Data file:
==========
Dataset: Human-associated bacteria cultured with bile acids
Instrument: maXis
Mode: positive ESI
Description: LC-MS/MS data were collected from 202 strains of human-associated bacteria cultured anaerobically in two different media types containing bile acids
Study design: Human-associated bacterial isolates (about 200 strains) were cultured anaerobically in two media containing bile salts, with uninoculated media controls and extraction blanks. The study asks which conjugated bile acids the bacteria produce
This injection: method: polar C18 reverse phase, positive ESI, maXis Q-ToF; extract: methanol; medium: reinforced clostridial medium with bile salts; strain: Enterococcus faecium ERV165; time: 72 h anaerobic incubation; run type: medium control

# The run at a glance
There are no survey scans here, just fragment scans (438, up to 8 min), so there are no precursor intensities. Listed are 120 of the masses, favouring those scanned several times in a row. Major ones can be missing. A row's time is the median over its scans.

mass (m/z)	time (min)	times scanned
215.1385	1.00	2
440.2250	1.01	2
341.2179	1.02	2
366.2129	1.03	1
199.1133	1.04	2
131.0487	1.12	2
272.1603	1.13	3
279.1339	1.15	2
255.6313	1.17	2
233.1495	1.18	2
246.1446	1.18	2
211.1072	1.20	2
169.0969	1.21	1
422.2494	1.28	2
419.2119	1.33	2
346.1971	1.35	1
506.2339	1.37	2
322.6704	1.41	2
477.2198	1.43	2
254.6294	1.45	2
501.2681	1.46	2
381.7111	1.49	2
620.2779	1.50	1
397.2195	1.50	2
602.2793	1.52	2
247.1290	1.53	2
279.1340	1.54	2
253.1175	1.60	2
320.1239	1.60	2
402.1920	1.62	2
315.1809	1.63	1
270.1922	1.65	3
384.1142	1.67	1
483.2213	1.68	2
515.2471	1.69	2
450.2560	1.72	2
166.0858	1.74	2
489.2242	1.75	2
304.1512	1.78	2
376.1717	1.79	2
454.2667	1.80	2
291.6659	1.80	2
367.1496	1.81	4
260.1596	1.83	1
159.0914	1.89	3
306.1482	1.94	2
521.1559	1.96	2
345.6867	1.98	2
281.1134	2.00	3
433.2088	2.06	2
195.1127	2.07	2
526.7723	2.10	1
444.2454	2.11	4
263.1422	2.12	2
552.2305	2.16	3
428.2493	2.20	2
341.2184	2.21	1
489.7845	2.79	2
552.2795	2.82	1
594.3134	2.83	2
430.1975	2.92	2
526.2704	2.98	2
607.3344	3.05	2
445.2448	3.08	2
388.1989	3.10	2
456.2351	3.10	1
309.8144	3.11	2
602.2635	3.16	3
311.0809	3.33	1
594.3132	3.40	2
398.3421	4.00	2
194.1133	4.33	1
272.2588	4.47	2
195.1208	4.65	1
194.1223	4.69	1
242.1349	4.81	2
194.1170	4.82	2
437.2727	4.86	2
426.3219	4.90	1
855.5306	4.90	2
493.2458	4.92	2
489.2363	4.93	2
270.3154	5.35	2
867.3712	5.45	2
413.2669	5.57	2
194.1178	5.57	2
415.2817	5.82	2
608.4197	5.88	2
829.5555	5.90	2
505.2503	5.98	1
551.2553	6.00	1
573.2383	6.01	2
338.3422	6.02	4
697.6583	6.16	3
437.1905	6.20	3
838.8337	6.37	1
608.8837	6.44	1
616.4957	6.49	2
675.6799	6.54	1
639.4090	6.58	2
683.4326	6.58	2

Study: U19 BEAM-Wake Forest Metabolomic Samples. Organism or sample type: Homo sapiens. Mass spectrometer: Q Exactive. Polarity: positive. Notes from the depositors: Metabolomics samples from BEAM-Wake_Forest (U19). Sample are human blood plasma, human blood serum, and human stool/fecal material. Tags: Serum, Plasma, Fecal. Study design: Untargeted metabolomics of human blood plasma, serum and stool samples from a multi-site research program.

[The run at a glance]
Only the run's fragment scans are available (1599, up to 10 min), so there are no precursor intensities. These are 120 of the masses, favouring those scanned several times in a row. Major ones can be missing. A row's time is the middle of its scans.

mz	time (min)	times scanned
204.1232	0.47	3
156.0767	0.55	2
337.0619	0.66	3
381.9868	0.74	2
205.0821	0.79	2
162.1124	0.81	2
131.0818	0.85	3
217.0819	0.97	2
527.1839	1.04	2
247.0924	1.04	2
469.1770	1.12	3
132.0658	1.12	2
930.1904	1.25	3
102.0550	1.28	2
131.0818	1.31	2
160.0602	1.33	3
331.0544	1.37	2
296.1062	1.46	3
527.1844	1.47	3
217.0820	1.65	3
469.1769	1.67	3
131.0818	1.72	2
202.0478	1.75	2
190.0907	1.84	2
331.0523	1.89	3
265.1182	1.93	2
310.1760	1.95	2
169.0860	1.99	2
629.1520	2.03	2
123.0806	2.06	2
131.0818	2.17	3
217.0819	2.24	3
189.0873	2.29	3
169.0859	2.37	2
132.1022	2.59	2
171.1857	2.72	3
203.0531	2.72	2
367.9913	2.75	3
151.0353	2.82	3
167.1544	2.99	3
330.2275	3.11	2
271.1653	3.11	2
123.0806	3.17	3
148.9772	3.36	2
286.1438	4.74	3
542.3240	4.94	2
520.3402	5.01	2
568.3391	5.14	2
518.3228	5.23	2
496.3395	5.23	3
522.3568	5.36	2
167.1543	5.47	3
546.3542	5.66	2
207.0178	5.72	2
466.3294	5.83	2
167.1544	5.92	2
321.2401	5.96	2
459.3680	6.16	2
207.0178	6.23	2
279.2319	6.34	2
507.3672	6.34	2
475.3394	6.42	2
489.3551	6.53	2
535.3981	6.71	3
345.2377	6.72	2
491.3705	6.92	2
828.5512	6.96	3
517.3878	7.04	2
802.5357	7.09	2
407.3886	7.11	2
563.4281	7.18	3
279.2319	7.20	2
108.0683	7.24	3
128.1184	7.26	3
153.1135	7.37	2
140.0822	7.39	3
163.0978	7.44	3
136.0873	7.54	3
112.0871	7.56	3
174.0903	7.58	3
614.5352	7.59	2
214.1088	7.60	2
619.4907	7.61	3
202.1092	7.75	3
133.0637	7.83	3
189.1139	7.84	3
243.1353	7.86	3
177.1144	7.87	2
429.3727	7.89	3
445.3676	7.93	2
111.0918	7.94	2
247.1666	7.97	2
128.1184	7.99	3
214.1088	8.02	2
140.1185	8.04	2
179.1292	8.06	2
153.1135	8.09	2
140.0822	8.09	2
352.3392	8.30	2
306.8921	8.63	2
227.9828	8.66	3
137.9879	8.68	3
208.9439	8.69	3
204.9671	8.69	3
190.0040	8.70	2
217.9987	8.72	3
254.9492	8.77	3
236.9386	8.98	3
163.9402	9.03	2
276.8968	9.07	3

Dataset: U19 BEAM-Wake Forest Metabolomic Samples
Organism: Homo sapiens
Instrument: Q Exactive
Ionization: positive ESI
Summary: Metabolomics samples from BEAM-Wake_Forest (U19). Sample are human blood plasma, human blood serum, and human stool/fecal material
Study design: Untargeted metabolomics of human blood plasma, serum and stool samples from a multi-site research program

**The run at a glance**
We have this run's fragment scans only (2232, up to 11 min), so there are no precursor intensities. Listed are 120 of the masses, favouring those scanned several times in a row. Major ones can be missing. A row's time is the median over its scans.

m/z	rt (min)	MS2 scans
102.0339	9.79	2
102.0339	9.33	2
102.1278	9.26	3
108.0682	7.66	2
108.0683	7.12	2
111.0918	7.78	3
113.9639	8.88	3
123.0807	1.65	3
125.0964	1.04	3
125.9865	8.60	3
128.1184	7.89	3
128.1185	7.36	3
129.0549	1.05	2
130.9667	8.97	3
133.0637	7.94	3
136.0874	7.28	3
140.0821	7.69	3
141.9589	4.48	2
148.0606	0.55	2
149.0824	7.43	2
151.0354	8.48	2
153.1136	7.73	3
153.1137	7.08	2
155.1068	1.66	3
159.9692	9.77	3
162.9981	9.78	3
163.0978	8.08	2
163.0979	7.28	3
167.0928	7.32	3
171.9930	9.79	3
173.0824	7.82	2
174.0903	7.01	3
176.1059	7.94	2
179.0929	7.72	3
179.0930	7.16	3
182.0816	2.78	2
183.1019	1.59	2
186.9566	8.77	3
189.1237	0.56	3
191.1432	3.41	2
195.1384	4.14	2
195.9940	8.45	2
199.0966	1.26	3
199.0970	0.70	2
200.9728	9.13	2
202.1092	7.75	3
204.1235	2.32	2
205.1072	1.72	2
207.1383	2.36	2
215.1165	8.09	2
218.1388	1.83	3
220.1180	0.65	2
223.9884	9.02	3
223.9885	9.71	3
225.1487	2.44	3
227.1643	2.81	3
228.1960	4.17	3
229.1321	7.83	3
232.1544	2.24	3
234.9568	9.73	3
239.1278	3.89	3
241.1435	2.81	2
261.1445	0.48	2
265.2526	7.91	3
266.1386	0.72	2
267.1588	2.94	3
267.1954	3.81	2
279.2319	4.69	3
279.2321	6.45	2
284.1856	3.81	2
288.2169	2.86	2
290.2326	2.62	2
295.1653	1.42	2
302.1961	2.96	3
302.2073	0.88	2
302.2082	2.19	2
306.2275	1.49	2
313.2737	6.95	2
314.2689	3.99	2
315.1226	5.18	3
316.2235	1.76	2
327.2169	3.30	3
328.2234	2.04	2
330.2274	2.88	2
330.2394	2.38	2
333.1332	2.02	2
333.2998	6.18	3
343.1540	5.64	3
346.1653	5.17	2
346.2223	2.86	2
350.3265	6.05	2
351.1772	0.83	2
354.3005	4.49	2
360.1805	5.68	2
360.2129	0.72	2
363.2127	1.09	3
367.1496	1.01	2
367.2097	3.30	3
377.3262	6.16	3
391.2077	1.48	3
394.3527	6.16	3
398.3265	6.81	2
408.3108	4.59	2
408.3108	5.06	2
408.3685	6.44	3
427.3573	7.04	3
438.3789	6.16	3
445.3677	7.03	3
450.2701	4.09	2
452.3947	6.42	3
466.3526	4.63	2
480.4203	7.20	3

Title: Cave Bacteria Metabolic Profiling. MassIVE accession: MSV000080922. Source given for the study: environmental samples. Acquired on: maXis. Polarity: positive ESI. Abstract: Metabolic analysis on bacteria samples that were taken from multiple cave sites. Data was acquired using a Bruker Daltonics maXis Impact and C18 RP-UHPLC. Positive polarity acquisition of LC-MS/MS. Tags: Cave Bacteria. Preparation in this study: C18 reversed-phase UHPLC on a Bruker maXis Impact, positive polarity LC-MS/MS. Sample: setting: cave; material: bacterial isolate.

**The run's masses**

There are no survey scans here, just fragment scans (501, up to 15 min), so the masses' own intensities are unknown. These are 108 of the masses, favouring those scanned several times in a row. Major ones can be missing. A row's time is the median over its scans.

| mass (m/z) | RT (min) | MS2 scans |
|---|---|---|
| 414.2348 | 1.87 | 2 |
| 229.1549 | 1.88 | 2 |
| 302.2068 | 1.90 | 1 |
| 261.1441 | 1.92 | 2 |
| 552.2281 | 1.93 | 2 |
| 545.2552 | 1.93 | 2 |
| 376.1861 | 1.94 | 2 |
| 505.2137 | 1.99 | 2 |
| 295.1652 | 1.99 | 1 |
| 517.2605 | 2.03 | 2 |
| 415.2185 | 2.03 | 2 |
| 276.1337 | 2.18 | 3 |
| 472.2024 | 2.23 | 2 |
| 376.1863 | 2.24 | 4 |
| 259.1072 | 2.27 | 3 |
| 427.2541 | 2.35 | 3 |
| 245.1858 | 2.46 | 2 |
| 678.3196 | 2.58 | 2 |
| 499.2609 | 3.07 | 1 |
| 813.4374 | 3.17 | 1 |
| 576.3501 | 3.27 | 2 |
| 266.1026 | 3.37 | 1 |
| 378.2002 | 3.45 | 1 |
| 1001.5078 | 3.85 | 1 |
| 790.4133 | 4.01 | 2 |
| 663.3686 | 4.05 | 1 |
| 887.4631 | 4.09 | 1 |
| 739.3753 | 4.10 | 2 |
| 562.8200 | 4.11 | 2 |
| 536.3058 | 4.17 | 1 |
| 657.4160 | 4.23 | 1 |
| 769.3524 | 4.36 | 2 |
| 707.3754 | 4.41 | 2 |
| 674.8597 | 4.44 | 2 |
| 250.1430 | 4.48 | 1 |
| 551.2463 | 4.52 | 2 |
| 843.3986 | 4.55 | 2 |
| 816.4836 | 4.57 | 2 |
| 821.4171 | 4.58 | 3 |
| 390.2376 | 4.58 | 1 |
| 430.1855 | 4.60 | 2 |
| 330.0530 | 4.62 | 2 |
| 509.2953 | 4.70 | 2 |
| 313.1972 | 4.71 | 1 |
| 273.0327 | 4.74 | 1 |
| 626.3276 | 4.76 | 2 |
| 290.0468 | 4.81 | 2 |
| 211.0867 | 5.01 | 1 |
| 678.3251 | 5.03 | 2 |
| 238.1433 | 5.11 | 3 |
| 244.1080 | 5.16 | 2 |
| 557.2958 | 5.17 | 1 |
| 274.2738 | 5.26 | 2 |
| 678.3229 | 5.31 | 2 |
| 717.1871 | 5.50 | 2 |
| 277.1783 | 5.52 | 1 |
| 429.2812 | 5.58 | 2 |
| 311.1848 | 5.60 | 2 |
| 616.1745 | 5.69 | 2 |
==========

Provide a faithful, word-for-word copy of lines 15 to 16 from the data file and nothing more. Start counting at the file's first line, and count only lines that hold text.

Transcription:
131.0487	1.12	2
272.1603	1.13	3